By Uditha Jayasinghe
COLOMBO -The International Monetary Fund said its talks with crisis-hit Sri Lanka had been “constructive” on Thursday, raising hopes it would soon grant preliminary approval for a desperately needed financial support package.
Sri Lanka has had to shut schools and stop providing fuel to all but essential services this week after years of economic mismanagement have seen it run out of money.
“The discussions will continue virtually with a view to reaching a staff-level agreement on the Extended Fund Facility (EFF) arrangement in the near term,” IMF said following 10 days of talks with Sri Lankan officials.
A staff agreement is a key step in IMF deals. To be finalised, the agreement needs approval from the IMF’s Executive Board, but importantly for the process, it lays out the measures governments’ need to take in return.
“Because public debt is assessed as unsustainable, Executive Board approval would require adequate financing assurances from Sri Lanka’s creditors that debt sustainability will be restored,” the IMF said.
Those assurances are likely to be highly sensitive in Sri Lanka.
Protests, some of them violent, in recent months have forced a number of key ministers to resign, leaving President Gotabaya Rajapaksa and Prime Minister Ranil Wickremesinghe struggling to stabilise the nation.
The country also owes at least $3.5 billion to China and other countries and global investment funds that have also lent tens of billions to Colombo want assurances that any debt relief they provide will be matched by Beijing.
Sri Lanka’s international government bonds, which are already in default, slipped as much as 4.3 cents after the IMF’s statement. The 2025 bond took the biggest tumble and hit a fresh record low at 32 cents in the dollar – a third of its face value.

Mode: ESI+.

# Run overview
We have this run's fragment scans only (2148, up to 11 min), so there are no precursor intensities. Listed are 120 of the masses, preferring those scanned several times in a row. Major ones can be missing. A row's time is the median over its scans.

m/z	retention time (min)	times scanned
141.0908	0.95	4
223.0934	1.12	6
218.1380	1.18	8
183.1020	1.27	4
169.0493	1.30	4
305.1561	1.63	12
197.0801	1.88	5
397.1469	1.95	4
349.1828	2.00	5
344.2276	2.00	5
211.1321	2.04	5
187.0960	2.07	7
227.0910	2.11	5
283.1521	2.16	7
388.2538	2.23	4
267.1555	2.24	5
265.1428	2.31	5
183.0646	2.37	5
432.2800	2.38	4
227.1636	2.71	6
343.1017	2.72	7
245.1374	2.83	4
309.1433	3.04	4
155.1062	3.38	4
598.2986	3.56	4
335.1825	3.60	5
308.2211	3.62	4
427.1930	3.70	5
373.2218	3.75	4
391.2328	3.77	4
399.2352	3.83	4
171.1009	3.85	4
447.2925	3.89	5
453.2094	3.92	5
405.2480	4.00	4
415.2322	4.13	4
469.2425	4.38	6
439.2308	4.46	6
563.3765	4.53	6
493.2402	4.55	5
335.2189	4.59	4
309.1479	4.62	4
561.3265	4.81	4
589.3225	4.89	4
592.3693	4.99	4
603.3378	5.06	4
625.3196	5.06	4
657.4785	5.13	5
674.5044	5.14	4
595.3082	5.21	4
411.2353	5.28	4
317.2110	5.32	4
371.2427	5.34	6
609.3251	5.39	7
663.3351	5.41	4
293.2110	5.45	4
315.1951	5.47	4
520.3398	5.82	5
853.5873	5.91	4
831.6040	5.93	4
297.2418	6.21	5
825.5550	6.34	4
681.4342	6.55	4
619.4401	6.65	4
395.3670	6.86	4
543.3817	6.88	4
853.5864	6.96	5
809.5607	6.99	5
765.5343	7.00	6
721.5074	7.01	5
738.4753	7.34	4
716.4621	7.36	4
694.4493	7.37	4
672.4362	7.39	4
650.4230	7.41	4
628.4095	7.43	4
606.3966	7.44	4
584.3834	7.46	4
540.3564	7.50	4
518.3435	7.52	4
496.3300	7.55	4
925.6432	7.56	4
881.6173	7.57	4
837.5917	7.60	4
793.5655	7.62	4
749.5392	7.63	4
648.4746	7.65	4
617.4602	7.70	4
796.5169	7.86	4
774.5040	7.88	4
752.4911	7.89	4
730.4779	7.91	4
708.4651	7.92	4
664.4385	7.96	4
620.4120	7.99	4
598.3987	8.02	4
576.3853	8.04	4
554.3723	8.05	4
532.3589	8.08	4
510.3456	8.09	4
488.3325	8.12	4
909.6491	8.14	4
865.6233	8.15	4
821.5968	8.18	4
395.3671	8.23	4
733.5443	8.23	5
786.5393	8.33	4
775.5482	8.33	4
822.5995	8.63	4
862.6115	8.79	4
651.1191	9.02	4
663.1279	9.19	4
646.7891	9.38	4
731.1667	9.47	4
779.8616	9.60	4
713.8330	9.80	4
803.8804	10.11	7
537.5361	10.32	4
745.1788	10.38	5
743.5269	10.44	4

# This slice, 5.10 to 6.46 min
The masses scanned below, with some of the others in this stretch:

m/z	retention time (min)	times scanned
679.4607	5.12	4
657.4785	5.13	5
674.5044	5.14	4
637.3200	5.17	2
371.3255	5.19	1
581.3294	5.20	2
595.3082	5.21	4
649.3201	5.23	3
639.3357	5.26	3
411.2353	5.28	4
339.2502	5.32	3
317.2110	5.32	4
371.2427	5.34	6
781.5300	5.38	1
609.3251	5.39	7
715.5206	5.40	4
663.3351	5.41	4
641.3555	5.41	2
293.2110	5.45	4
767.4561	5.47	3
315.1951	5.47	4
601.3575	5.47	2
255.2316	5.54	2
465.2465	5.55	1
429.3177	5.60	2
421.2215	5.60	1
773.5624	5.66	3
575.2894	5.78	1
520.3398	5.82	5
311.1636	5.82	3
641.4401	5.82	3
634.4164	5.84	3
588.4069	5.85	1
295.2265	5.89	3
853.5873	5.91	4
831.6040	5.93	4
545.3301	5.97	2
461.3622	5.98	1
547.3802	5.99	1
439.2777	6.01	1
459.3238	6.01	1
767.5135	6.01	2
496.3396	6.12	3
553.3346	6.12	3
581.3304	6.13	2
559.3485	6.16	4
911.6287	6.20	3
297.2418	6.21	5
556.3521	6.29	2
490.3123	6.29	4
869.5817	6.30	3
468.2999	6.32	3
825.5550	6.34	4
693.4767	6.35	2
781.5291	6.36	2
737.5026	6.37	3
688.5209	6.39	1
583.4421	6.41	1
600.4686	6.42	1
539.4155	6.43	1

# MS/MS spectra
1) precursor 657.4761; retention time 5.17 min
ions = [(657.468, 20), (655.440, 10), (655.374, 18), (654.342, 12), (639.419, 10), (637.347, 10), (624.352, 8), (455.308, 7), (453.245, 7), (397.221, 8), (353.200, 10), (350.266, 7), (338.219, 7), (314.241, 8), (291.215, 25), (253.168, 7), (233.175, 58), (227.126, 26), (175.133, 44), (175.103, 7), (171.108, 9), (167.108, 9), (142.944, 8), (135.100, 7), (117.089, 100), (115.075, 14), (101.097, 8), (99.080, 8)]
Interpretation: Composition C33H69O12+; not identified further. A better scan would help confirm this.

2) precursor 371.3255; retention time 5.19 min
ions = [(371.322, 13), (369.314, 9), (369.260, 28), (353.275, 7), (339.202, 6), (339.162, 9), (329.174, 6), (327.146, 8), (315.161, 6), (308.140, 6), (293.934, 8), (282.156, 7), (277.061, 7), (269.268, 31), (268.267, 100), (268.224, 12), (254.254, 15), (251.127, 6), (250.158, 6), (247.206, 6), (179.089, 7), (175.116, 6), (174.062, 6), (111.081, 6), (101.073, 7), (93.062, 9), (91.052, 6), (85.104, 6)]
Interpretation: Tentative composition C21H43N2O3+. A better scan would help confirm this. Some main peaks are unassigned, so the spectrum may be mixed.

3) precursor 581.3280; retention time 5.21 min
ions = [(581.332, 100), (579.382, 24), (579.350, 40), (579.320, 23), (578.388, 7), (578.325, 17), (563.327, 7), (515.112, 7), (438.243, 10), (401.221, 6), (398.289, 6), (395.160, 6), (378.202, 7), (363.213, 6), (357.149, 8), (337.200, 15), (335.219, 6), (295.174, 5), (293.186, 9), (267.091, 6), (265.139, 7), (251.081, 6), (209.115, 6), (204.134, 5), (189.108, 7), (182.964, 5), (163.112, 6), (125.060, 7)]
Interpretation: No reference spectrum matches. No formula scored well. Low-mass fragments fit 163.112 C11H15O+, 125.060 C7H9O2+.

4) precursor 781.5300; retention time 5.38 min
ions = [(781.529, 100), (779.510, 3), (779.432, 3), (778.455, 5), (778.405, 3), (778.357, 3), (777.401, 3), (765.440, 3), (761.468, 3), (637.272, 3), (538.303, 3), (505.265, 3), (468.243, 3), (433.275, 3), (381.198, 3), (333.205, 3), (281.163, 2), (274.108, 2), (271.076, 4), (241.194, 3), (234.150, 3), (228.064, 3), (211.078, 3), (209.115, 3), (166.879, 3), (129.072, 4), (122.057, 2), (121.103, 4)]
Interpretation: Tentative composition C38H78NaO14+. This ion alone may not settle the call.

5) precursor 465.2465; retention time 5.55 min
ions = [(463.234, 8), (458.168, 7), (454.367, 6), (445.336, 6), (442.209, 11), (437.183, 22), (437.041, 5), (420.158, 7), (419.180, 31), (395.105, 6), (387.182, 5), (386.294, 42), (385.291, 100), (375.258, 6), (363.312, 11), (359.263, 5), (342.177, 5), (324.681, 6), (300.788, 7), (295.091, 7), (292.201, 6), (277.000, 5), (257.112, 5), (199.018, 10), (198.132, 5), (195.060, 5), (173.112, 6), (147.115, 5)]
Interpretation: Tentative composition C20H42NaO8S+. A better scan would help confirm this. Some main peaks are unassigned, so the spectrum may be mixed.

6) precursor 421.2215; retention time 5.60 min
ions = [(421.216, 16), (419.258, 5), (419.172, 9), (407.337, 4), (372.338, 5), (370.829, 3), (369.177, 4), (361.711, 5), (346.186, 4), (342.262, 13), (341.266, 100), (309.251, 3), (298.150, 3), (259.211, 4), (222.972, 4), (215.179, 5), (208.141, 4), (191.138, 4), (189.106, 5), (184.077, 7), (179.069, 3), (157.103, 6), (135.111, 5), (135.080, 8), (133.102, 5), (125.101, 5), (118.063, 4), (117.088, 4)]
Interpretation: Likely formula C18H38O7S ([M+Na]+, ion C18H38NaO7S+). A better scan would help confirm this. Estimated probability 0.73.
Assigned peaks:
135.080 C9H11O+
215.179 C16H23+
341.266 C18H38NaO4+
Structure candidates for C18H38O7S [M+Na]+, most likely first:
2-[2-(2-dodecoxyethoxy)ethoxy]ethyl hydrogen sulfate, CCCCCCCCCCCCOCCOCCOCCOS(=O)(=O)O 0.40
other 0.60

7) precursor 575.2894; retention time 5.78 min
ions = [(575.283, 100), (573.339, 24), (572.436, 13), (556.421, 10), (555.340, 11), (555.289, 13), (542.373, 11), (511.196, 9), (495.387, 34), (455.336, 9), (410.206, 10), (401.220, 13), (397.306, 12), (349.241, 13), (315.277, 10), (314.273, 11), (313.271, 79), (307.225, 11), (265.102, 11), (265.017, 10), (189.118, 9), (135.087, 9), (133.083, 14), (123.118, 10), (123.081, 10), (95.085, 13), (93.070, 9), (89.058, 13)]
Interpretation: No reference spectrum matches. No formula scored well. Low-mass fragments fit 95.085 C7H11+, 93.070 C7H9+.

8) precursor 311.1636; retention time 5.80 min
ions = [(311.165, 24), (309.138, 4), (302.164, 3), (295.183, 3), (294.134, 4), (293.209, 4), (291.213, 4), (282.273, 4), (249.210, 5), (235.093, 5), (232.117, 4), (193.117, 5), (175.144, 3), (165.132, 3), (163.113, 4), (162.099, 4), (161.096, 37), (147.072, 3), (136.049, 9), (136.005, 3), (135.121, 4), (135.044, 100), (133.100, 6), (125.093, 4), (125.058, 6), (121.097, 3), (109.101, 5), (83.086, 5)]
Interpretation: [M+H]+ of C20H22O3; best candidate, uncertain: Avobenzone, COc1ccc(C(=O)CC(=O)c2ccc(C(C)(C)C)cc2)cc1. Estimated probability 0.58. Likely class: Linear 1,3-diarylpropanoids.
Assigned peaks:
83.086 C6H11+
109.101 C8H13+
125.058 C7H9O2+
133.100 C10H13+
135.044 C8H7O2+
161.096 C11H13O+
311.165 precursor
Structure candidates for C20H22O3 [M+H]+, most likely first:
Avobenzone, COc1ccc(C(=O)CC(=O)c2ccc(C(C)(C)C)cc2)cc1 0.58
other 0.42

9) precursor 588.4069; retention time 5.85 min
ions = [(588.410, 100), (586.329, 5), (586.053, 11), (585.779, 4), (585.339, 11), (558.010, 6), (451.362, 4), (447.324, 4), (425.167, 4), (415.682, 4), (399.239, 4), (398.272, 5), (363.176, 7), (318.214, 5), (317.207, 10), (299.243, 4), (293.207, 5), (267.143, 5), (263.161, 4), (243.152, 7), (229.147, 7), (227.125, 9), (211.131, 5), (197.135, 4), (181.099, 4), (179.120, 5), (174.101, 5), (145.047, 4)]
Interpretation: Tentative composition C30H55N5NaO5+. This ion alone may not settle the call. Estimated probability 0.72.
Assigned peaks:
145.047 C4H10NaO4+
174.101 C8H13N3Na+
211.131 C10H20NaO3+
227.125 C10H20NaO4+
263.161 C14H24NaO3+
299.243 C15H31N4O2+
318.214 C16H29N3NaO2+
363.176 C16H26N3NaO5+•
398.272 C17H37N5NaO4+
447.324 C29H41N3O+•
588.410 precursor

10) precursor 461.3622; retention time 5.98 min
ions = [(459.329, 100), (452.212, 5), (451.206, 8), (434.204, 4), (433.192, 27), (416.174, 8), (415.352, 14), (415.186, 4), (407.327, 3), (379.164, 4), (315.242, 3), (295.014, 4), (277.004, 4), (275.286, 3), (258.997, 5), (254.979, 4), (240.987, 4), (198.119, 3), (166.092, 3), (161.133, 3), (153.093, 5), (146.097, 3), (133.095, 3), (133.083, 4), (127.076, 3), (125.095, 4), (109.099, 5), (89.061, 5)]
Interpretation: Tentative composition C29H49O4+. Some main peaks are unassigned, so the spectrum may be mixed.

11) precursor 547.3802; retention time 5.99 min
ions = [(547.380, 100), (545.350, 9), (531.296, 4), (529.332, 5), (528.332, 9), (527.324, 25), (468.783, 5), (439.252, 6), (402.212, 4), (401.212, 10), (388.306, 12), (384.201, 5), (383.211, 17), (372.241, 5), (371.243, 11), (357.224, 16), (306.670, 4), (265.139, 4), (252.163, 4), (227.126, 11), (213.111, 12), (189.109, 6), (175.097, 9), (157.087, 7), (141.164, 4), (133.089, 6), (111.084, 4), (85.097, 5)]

“It is positive that we have seen this statement from the IMF so quickly,” said Lutz Roehmeyer, a bondholder at Capitulum Asset Management in Berlin. “The quicker we get a deal… the faster financial aid can get to the country.”
Analysts have cautioned that restructuring Sri Lanka’s debt is still likely to be a protracted process.
The financial crisis is the worst in decades for the island of 22 million people, which has little money left to pay for essentials like food and fuel.
The IMF said in its post-meeting read out that the high fiscal deficit had to be reduced while ensuring adequate protection for the poor and vulnerable. Since revenue was weak, far-reaching tax reforms were urgently needed to achieve these objectives, it added.
“The statement indicates staff-level agreement will come in very soon and could activate bilateral and multilateral lenders to look at Sri Lanka positively,” said Udeeshan Jonas, chief strategist at equity research firm CAL.
“IMF support will help Sri Lanka get commitments from creditors. The government has made a lot of progress on things which are generally supposed to be in favor of an IMF staff level agreement,” he added.
The IMF said other challenges that needed addressing included containing rising inflation, attending to severe balance of payments pressures, reducing the country’s vulnerability to corruption, and undertaking growth-enhancing reforms.
“Fuel shortage, a jump in inflation to 55% and central bank money printing shows that the economy will be in worst position for a debt restructuring, so that partly explains the fall on the bond prices,” said Patrick Curran, senior economist at Tellimer.
(Additional reporting by Marc Jones, Jorgelina do Rosario and Karin Strohecker in London; additional writing by Swati Bhat in Mumbai; Editing by Muralikumar Anantharaman, Bradley Perrett and Hugh Lawson)